Sergio Buarque de Holanda seems to anticipate, or at least is aware of, the changes that Marxist theorists such as the Polish man Adam Schaff, and all those who, in the Western Marxist production as a whole, such as Lukacs and those who were inspired by Gramsci, promoted.

However, he is not concerned with making a theoretical reasoning as an introduction to his work; he is not after a priori established definitions, but rather to understand in the very flow of history the dialectic of conflicts that weave it. And where would this dialectic be embedded? For Maria Odila Dias it would be in the narrative style itself[xxv].

Paradise's vision it is a book whose formal expression announces much of what the author's claim is made explicit in terms of content. With a language that meanders through the almost baroque meanders of complex sentence constructions, much of what is tension and contradiction is announced in the writing itself.

History, flux and reflux, is the non-linear becoming in which affirmations are denied, later to be reaffirmed in ever-provisional syntheses. It is this expression full of contradictions, contained in a sinuous elaboration, that leads the author to capture the two factors that guide his book, change and continuity, or rather: how change takes shelter in continuity.

This dichotomy, made up of affirmations and denials, comings and goings, advances and retreats, ebbs and flows, is what makes up the texture of historical processuality, in which the absence of major ruptures does not hide the change in behavior, deliberate or spontaneous attitudes, etc.:

“The notion that there would be a radical fracture between the Middle Ages and the Renaissance, and it is, in short, Burchkhardt's basic notion, tends to be overcome in a large part of modern historiography by the image of uninterrupted continuity. But precisely the theory of continuity reinforces the importance of those moments that would be called twilight, moments, in this case, in which the thesis of the inexhaustible, almost orgiastic productivity of man and nature is still, or already is, suffering from hesitations and hesitations . It is in these moments located in the childhood, as well as in the agony, of an era of optimism, that we will come across expressions that are indecisive between that of the creature's dejection and that of his exaltation. (…)”[xxviii].

The attempt he proposed was to rebuild the mentality of those who embarked on dangerous transoceanic navigations, facing concrete and imaginary torments. Those who landed in American lands brought with them the cultural codes that would serve to interpret a hitherto unknown reality. Hence arise the distinctions between those who, coming from the Anglo-Saxon world, come across lands to the north of America and those who, Iberian in origin, will be moved by the natural exuberance of a land of exceptional ferocity.

The author's central concern is with Spaniards and Portuguese, and with the latter more than the former. And it is in comparing the description of the new lands with the linguistic instruments transplanted from Europe that Sérgio Buarque de Holanda first finds the traces of a more concrete, pessimistic attitude, prey to the force of convention, with regard to the Portuguese. They were the first to disenchant the world[xxviii].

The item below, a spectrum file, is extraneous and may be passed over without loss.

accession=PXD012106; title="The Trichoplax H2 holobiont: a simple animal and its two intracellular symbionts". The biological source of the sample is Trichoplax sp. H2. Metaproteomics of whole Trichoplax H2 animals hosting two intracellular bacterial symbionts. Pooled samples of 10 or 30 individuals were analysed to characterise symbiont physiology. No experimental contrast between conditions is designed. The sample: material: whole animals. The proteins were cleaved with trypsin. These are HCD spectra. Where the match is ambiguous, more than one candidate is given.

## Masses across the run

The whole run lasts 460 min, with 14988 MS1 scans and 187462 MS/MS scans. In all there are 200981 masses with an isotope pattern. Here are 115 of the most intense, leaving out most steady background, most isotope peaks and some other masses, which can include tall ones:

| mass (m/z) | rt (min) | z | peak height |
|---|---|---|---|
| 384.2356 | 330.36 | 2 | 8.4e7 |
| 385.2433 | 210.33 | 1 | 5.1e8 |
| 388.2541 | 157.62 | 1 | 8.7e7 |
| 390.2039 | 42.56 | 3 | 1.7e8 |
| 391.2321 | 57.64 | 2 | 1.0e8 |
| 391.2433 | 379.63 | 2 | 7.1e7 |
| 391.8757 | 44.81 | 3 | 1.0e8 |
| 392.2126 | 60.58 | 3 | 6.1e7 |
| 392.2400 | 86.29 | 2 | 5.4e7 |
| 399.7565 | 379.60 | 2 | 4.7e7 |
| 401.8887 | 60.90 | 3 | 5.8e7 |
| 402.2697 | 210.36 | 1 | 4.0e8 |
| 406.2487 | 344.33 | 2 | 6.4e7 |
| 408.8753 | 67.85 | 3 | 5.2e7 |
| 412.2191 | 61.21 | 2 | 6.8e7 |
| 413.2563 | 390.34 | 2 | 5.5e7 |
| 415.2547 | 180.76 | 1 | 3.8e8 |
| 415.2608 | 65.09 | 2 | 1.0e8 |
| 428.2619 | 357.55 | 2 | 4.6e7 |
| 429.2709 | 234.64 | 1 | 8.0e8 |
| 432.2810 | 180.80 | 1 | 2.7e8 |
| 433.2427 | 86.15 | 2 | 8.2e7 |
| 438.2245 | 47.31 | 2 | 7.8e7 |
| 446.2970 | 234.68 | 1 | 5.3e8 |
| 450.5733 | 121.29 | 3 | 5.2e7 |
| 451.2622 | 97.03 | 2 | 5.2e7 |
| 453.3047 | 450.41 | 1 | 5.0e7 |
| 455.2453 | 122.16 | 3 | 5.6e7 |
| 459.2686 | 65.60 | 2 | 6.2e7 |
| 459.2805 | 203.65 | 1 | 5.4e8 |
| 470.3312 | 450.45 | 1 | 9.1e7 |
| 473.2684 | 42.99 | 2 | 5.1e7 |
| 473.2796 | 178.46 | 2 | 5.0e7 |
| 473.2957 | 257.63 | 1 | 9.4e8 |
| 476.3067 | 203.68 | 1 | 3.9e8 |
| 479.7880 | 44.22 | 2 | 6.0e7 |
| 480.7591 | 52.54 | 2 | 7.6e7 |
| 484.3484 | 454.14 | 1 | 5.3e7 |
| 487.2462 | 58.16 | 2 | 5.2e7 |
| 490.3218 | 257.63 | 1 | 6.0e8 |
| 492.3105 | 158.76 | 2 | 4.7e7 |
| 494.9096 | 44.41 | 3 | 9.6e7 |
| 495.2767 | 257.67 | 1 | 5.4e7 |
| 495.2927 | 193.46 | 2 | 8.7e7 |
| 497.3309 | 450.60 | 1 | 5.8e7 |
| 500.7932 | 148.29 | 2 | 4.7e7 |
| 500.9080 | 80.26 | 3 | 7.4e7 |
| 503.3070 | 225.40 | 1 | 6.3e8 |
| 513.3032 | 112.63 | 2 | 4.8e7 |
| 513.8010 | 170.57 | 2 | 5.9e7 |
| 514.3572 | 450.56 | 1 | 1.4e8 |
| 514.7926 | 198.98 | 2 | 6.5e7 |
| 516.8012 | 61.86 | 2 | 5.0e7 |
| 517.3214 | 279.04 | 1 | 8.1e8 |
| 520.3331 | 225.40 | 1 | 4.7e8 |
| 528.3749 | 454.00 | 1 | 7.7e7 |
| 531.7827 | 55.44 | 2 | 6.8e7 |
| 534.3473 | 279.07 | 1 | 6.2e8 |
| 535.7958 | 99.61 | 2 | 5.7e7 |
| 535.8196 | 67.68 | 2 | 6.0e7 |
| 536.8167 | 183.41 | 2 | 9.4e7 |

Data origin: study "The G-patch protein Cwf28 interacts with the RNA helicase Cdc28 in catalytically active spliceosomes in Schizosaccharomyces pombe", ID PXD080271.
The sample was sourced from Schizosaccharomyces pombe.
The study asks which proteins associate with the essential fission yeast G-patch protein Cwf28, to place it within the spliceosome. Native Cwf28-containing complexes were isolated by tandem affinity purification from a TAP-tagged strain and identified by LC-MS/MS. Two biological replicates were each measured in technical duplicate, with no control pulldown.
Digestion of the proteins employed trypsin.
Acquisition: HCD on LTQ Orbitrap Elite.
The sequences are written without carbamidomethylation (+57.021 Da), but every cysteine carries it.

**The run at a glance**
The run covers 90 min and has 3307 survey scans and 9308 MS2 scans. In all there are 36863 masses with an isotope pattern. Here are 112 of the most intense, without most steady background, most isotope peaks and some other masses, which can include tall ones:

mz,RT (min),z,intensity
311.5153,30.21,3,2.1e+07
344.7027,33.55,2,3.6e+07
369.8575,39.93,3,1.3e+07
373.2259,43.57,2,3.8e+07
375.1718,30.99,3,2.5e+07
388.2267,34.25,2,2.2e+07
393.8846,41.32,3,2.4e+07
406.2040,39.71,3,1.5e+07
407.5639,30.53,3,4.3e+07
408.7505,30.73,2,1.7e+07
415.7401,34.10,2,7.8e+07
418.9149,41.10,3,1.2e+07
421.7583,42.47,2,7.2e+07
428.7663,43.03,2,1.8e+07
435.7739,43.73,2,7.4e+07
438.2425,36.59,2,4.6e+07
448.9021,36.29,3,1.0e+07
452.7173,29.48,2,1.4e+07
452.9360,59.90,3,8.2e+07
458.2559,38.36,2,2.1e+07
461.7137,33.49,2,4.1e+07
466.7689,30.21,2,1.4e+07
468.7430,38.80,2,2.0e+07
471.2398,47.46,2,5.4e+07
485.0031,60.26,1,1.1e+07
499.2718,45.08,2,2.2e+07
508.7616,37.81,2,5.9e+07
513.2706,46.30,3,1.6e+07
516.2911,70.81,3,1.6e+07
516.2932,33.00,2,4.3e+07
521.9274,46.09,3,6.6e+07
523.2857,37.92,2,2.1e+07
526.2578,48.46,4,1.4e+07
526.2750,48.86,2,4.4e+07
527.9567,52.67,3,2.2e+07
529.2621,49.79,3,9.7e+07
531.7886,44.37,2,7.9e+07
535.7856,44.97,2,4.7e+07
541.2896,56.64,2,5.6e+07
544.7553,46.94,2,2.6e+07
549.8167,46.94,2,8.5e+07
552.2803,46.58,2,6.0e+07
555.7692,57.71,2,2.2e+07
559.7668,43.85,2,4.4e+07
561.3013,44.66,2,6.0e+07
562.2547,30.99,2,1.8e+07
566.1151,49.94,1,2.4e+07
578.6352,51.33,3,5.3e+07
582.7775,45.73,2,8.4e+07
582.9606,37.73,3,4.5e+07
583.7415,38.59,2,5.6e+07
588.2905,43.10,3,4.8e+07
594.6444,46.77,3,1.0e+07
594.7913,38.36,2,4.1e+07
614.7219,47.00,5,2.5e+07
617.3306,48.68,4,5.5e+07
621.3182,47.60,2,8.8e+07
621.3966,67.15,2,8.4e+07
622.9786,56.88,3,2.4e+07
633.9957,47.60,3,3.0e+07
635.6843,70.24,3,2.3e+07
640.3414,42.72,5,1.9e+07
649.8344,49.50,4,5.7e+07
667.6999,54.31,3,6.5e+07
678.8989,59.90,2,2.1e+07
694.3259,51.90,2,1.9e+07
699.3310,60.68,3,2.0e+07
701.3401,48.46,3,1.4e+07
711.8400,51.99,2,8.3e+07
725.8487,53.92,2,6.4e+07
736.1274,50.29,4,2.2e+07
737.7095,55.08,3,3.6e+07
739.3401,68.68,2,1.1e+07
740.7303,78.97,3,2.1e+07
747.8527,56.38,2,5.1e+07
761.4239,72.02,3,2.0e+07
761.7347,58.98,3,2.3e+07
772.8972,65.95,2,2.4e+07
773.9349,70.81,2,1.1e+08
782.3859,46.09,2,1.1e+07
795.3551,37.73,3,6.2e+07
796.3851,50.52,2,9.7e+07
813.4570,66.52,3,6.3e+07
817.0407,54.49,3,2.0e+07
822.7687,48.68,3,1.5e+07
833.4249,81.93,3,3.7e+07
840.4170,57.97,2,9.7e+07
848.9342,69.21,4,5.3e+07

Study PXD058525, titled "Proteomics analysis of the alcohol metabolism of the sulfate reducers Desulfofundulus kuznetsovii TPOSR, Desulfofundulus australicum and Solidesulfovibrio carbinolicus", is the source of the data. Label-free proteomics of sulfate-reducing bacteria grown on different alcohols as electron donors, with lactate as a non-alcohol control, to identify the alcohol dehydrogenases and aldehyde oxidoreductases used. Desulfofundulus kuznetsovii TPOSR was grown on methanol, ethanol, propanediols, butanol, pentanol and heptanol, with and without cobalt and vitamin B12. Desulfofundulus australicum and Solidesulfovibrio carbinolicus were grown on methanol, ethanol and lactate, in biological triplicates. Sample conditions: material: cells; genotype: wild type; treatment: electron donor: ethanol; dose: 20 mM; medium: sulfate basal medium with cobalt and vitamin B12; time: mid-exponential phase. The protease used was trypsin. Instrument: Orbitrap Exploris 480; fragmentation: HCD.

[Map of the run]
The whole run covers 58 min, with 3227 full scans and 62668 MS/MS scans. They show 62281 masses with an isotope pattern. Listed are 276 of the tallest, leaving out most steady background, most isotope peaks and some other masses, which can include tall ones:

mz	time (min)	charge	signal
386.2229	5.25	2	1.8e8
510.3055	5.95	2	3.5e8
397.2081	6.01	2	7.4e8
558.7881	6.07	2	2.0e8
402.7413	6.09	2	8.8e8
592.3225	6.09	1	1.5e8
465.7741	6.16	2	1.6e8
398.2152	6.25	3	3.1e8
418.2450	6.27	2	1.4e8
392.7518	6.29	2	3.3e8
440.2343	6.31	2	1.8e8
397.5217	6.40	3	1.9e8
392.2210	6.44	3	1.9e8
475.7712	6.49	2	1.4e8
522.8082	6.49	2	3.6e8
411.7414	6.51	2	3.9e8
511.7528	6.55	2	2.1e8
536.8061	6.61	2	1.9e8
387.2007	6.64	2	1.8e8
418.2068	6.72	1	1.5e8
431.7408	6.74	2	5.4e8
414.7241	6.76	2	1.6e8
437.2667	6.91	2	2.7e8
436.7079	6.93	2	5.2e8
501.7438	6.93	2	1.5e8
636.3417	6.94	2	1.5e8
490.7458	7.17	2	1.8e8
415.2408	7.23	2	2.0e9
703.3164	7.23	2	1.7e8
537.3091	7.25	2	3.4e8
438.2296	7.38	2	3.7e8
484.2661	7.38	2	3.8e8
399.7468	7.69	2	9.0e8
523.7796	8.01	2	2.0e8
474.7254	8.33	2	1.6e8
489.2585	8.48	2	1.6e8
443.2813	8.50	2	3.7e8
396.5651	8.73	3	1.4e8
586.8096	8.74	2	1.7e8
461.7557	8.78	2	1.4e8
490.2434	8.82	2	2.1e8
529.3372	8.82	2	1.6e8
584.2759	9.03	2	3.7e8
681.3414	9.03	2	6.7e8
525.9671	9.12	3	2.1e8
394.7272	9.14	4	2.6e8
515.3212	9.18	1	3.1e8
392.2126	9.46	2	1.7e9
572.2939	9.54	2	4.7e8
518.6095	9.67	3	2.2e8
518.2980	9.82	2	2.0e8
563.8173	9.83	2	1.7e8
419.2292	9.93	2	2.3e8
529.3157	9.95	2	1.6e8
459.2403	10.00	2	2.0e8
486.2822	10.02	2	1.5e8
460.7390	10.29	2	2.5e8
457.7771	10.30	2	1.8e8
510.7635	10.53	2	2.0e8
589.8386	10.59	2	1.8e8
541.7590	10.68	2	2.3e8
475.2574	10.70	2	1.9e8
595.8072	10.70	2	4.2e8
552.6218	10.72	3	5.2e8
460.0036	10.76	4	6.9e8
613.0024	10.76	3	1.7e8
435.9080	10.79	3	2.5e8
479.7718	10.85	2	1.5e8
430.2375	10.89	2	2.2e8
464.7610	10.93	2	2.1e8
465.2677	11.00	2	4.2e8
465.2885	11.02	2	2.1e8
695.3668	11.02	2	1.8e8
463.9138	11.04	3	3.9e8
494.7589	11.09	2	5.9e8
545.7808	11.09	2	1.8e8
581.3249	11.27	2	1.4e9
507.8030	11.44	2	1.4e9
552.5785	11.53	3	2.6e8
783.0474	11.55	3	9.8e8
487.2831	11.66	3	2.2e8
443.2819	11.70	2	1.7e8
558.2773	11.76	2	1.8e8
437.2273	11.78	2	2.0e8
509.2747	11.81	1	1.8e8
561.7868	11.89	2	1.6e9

Since the letter from Caminha, in which the scribe of the Cabraline fleet pauses in a temperate way in describing the new land, it is moderate curiosity, subject to doubts and distrustful inquiries, it is utilitarian prose, which emphasizes the fertility of the land or the chances to find the precious stones that will move the Lusitanian spirit. Hence the disproportion between the insistent activity of Portuguese navigators and their modest contribution to fantastic geography.

The fabulous, in the highly sought-after Indies, sometimes made the linguistic code itself incapable of reconstructing the images seen, as Brunetto Latino would aptly note, as no living man could “Recitare le figure / Delle bestie e gli uccelli / Tanto son laidi e felli” (“to represent the figures / of beasts and birds / are both ugly and bad”).

This fantasy was not alien to greed. The earthly greed for riches and honors was allied with the subtleties of the goods of the spirit. These things combined in such a way that the search for mineral riches was guided by archetypal motifs, brought from Europe. In the case of the Portuguese, it can be said that the inordinate verbiage of the Castilians had a psychological influence on colonization practice in Brazil. The conquest of the Inca Empire and the unveiling of the treasures of the South American mountain ranges under Spanish authority, suggested to the King of Portugal a more defined and immediate policy in the colonization of Brazil.

These images of the “incalculable treasures” that the Castilians found in Peru, encouraged the Portuguese to abandon their usual and suspicious moderation to launch themselves into the interior of the Brazilian lands in search of “another Peru”. There where the silhouette of the continent thinned out, to use the author's geographical description, towards the captaincy of São Vicente and Vila de São Paulo, and from there to the meridian, it became easier to undertake the search for gold hidden in the center from South America.